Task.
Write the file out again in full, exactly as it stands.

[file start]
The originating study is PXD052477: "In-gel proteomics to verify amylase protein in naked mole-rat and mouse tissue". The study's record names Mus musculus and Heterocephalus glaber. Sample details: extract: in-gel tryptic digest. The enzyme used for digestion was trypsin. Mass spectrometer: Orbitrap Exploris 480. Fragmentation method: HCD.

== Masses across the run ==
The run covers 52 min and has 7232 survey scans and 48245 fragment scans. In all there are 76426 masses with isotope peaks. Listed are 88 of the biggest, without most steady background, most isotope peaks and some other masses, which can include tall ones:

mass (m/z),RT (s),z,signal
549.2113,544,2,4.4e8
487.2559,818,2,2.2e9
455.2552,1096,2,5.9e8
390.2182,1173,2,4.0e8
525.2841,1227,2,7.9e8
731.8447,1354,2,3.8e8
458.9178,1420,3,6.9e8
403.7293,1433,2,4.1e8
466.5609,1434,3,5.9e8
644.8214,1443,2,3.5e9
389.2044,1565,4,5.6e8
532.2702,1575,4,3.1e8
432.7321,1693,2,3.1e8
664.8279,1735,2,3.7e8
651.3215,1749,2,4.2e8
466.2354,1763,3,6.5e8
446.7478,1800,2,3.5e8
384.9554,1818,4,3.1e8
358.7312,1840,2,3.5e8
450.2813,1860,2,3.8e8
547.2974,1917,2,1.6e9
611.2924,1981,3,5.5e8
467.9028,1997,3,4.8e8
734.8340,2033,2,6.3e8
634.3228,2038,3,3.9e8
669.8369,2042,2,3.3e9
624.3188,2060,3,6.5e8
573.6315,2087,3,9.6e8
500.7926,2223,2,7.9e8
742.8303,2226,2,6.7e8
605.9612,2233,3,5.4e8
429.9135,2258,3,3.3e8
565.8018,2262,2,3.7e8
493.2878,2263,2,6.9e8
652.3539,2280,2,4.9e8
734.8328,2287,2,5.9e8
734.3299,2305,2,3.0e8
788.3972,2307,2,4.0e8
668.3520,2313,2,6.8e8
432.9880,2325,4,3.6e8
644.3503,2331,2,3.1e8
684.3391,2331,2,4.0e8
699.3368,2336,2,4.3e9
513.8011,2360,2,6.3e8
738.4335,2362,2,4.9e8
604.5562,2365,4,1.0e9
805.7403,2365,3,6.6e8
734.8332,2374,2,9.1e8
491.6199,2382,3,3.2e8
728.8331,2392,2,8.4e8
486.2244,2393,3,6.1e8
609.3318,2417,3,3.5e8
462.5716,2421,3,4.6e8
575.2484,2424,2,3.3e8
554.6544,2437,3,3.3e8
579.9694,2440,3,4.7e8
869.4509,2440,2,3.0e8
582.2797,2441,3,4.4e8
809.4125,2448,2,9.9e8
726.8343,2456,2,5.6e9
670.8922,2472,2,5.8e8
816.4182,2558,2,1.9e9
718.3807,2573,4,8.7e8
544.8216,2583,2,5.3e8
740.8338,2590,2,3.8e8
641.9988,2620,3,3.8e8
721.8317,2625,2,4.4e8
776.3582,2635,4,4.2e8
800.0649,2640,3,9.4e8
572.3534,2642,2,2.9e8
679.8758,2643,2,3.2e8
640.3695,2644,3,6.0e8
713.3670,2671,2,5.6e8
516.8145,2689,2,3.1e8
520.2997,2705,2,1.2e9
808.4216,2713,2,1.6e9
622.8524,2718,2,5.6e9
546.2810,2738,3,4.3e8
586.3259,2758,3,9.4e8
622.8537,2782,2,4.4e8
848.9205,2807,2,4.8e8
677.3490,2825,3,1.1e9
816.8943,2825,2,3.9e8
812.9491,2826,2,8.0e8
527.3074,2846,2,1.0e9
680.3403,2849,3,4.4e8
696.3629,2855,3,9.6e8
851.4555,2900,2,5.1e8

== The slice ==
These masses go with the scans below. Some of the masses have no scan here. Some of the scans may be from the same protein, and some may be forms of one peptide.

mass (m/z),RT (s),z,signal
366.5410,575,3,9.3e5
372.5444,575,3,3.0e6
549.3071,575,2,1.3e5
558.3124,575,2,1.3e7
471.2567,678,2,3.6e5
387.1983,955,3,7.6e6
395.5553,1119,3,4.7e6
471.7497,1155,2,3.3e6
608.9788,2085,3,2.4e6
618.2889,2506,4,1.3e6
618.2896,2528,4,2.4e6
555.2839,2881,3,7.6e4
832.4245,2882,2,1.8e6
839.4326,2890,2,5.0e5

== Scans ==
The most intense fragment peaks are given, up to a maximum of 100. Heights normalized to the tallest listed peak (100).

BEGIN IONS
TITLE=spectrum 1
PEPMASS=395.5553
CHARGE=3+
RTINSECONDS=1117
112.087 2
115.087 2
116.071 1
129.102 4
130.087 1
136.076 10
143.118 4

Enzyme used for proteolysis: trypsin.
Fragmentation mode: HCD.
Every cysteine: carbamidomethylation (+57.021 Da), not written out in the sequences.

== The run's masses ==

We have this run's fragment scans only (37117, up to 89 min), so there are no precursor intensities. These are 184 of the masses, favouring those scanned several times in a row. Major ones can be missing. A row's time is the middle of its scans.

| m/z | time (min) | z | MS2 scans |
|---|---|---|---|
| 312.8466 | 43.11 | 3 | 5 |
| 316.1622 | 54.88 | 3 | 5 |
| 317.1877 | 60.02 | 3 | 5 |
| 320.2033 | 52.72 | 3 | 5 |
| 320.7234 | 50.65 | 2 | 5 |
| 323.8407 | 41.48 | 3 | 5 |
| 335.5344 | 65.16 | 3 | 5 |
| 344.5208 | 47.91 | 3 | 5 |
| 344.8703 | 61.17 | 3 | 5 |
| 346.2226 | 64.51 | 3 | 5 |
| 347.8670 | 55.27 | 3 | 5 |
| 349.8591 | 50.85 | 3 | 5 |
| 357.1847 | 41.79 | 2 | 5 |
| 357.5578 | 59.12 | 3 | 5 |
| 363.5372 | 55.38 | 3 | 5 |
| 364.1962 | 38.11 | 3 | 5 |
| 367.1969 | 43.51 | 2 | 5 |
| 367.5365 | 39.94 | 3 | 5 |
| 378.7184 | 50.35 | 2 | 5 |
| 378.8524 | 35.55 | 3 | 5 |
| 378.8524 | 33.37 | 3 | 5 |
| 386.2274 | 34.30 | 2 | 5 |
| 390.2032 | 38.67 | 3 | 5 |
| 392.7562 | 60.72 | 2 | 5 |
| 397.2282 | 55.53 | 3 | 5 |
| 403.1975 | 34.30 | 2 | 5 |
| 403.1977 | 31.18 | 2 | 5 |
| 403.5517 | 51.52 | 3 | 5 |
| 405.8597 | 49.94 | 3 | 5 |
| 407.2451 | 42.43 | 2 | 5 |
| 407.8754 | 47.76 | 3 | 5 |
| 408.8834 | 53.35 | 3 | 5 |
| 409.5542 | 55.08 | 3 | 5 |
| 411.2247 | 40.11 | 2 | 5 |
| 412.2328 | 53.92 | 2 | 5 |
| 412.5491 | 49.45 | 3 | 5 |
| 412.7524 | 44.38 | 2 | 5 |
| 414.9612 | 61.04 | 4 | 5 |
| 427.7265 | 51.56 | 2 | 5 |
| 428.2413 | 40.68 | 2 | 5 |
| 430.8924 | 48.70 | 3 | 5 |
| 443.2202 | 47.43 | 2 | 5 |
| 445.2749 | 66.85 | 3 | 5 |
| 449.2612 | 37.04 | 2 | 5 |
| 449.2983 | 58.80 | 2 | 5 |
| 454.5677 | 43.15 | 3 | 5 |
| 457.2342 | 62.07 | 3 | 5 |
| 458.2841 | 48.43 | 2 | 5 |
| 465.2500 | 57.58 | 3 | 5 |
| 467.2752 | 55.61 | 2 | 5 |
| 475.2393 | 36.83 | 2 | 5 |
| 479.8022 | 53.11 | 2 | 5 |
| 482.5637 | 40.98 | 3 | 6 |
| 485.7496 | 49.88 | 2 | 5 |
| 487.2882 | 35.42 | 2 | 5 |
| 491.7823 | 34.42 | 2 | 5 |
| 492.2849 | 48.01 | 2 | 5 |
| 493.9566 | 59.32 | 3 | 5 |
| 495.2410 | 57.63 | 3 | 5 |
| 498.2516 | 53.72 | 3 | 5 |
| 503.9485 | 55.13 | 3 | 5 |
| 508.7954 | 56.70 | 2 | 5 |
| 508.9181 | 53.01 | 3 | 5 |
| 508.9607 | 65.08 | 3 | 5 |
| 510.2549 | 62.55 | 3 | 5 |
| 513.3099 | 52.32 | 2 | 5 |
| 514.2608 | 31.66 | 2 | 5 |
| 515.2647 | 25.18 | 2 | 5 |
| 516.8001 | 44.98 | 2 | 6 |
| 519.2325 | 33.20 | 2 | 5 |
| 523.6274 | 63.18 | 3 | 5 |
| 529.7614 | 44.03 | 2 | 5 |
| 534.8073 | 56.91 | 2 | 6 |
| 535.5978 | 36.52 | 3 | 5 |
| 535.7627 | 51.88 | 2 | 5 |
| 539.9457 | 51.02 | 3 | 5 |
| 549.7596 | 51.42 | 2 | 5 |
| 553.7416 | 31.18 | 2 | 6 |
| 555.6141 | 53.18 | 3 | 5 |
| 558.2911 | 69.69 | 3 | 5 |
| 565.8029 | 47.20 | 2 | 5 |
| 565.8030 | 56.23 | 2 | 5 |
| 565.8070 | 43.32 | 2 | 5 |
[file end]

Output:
The originating study is PXD052477: "In-gel proteomics to verify amylase protein in naked mole-rat and mouse tissue". The study's record names Mus musculus and Heterocephalus glaber. Sample details: extract: in-gel tryptic digest. The enzyme used for digestion was trypsin. Mass spectrometer: Orbitrap Exploris 480. Fragmentation method: HCD.

== Masses across the run ==
The run covers 52 min and has 7232 survey scans and 48245 fragment scans. In all there are 76426 masses with isotope peaks. Listed are 88 of the biggest, without most steady background, most isotope peaks and some other masses, which can include tall ones:

mass (m/z),RT (s),z,signal
549.2113,544,2,4.4e8
487.2559,818,2,2.2e9
455.2552,1096,2,5.9e8
390.2182,1173,2,4.0e8
525.2841,1227,2,7.9e8
731.8447,1354,2,3.8e8
458.9178,1420,3,6.9e8
403.7293,1433,2,4.1e8
466.5609,1434,3,5.9e8
644.8214,1443,2,3.5e9
389.2044,1565,4,5.6e8
532.2702,1575,4,3.1e8
432.7321,1693,2,3.1e8
664.8279,1735,2,3.7e8
651.3215,1749,2,4.2e8
466.2354,1763,3,6.5e8
446.7478,1800,2,3.5e8
384.9554,1818,4,3.1e8
358.7312,1840,2,3.5e8
450.2813,1860,2,3.8e8
547.2974,1917,2,1.6e9
611.2924,1981,3,5.5e8
467.9028,1997,3,4.8e8
734.8340,2033,2,6.3e8
634.3228,2038,3,3.9e8
669.8369,2042,2,3.3e9
624.3188,2060,3,6.5e8
573.6315,2087,3,9.6e8
500.7926,2223,2,7.9e8
742.8303,2226,2,6.7e8
605.9612,2233,3,5.4e8
429.9135,2258,3,3.3e8
565.8018,2262,2,3.7e8
493.2878,2263,2,6.9e8
652.3539,2280,2,4.9e8
734.8328,2287,2,5.9e8
734.3299,2305,2,3.0e8
788.3972,2307,2,4.0e8
668.3520,2313,2,6.8e8
432.9880,2325,4,3.6e8
644.3503,2331,2,3.1e8
684.3391,2331,2,4.0e8
699.3368,2336,2,4.3e9
513.8011,2360,2,6.3e8
738.4335,2362,2,4.9e8
604.5562,2365,4,1.0e9
805.7403,2365,3,6.6e8
734.8332,2374,2,9.1e8
491.6199,2382,3,3.2e8
728.8331,2392,2,8.4e8
486.2244,2393,3,6.1e8
609.3318,2417,3,3.5e8
462.5716,2421,3,4.6e8
575.2484,2424,2,3.3e8
554.6544,2437,3,3.3e8
579.9694,2440,3,4.7e8
869.4509,2440,2,3.0e8
582.2797,2441,3,4.4e8
809.4125,2448,2,9.9e8
726.8343,2456,2,5.6e9
670.8922,2472,2,5.8e8
816.4182,2558,2,1.9e9
718.3807,2573,4,8.7e8
544.8216,2583,2,5.3e8
740.8338,2590,2,3.8e8
641.9988,2620,3,3.8e8
721.8317,2625,2,4.4e8
776.3582,2635,4,4.2e8
800.0649,2640,3,9.4e8
572.3534,2642,2,2.9e8
679.8758,2643,2,3.2e8
640.3695,2644,3,6.0e8
713.3670,2671,2,5.6e8
516.8145,2689,2,3.1e8
520.2997,2705,2,1.2e9
808.4216,2713,2,1.6e9
622.8524,2718,2,5.6e9
546.2810,2738,3,4.3e8
586.3259,2758,3,9.4e8
622.8537,2782,2,4.4e8
848.9205,2807,2,4.8e8
677.3490,2825,3,1.1e9
816.8943,2825,2,3.9e8
812.9491,2826,2,8.0e8
527.3074,2846,2,1.0e9
680.3403,2849,3,4.4e8
696.3629,2855,3,9.6e8
851.4555,2900,2,5.1e8

== The slice ==
These masses go with the scans below. Some of the masses have no scan here. Some of the scans may be from the same protein, and some may be forms of one peptide.

mass (m/z),RT (s),z,signal
366.5410,575,3,9.3e5
372.5444,575,3,3.0e6
549.3071,575,2,1.3e5
558.3124,575,2,1.3e7
471.2567,678,2,3.6e5
387.1983,955,3,7.6e6
395.5553,1119,3,4.7e6
471.7497,1155,2,3.3e6
608.9788,2085,3,2.4e6
618.2889,2506,4,1.3e6
618.2896,2528,4,2.4e6
555.2839,2881,3,7.6e4
832.4245,2882,2,1.8e6
839.4326,2890,2,5.0e5

== Scans ==
The most intense fragment peaks are given, up to a maximum of 100. Heights normalized to the tallest listed peak (100).

BEGIN IONS
TITLE=spectrum 1
PEPMASS=395.5553
CHARGE=3+
RTINSECONDS=1117
112.087 2
115.087 2
116.071 1
129.102 4
130.087 1
136.076 10
143.118 4

Enzyme used for proteolysis: trypsin.
Fragmentation mode: HCD.
Every cysteine: carbamidomethylation (+57.021 Da), not written out in the sequences.

== The run's masses ==

We have this run's fragment scans only (37117, up to 89 min), so there are no precursor intensities. These are 184 of the masses, favouring those scanned several times in a row. Major ones can be missing. A row's time is the middle of its scans.

| m/z | time (min) | z | MS2 scans |
|---|---|---|---|
| 312.8466 | 43.11 | 3 | 5 |
| 316.1622 | 54.88 | 3 | 5 |
| 317.1877 | 60.02 | 3 | 5 |
| 320.2033 | 52.72 | 3 | 5 |
| 320.7234 | 50.65 | 2 | 5 |
| 323.8407 | 41.48 | 3 | 5 |
| 335.5344 | 65.16 | 3 | 5 |
| 344.5208 | 47.91 | 3 | 5 |
| 344.8703 | 61.17 | 3 | 5 |
| 346.2226 | 64.51 | 3 | 5 |
| 347.8670 | 55.27 | 3 | 5 |
| 349.8591 | 50.85 | 3 | 5 |
| 357.1847 | 41.79 | 2 | 5 |
| 357.5578 | 59.12 | 3 | 5 |
| 363.5372 | 55.38 | 3 | 5 |
| 364.1962 | 38.11 | 3 | 5 |
| 367.1969 | 43.51 | 2 | 5 |
| 367.5365 | 39.94 | 3 | 5 |
| 378.7184 | 50.35 | 2 | 5 |
| 378.8524 | 35.55 | 3 | 5 |
| 378.8524 | 33.37 | 3 | 5 |
| 386.2274 | 34.30 | 2 | 5 |
| 390.2032 | 38.67 | 3 | 5 |
| 392.7562 | 60.72 | 2 | 5 |
| 397.2282 | 55.53 | 3 | 5 |
| 403.1975 | 34.30 | 2 | 5 |
| 403.1977 | 31.18 | 2 | 5 |
| 403.5517 | 51.52 | 3 | 5 |
| 405.8597 | 49.94 | 3 | 5 |
| 407.2451 | 42.43 | 2 | 5 |
| 407.8754 | 47.76 | 3 | 5 |
| 408.8834 | 53.35 | 3 | 5 |
| 409.5542 | 55.08 | 3 | 5 |
| 411.2247 | 40.11 | 2 | 5 |
| 412.2328 | 53.92 | 2 | 5 |
| 412.5491 | 49.45 | 3 | 5 |
| 412.7524 | 44.38 | 2 | 5 |
| 414.9612 | 61.04 | 4 | 5 |
| 427.7265 | 51.56 | 2 | 5 |
| 428.2413 | 40.68 | 2 | 5 |
| 430.8924 | 48.70 | 3 | 5 |
| 443.2202 | 47.43 | 2 | 5 |
| 445.2749 | 66.85 | 3 | 5 |
| 449.2612 | 37.04 | 2 | 5 |
| 449.2983 | 58.80 | 2 | 5 |
| 454.5677 | 43.15 | 3 | 5 |
| 457.2342 | 62.07 | 3 | 5 |
| 458.2841 | 48.43 | 2 | 5 |
| 465.2500 | 57.58 | 3 | 5 |
| 467.2752 | 55.61 | 2 | 5 |
| 475.2393 | 36.83 | 2 | 5 |
| 479.8022 | 53.11 | 2 | 5 |
| 482.5637 | 40.98 | 3 | 6 |
| 485.7496 | 49.88 | 2 | 5 |
| 487.2882 | 35.42 | 2 | 5 |
| 491.7823 | 34.42 | 2 | 5 |
| 492.2849 | 48.01 | 2 | 5 |
| 493.9566 | 59.32 | 3 | 5 |
| 495.2410 | 57.63 | 3 | 5 |
| 498.2516 | 53.72 | 3 | 5 |
| 503.9485 | 55.13 | 3 | 5 |
| 508.7954 | 56.70 | 2 | 5 |
| 508.9181 | 53.01 | 3 | 5 |
| 508.9607 | 65.08 | 3 | 5 |
| 510.2549 | 62.55 | 3 | 5 |
| 513.3099 | 52.32 | 2 | 5 |
| 514.2608 | 31.66 | 2 | 5 |
| 515.2647 | 25.18 | 2 | 5 |
| 516.8001 | 44.98 | 2 | 6 |
| 519.2325 | 33.20 | 2 | 5 |
| 523.6274 | 63.18 | 3 | 5 |
| 529.7614 | 44.03 | 2 | 5 |
| 534.8073 | 56.91 | 2 | 6 |
| 535.5978 | 36.52 | 3 | 5 |
| 535.7627 | 51.88 | 2 | 5 |
| 539.9457 | 51.02 | 3 | 5 |
| 549.7596 | 51.42 | 2 | 5 |
| 553.7416 | 31.18 | 2 | 6 |
| 555.6141 | 53.18 | 3 | 5 |
| 558.2911 | 69.69 | 3 | 5 |
| 565.8029 | 47.20 | 2 | 5 |
| 565.8030 | 56.23 | 2 | 5 |
| 565.8070 | 43.32 | 2 | 5 |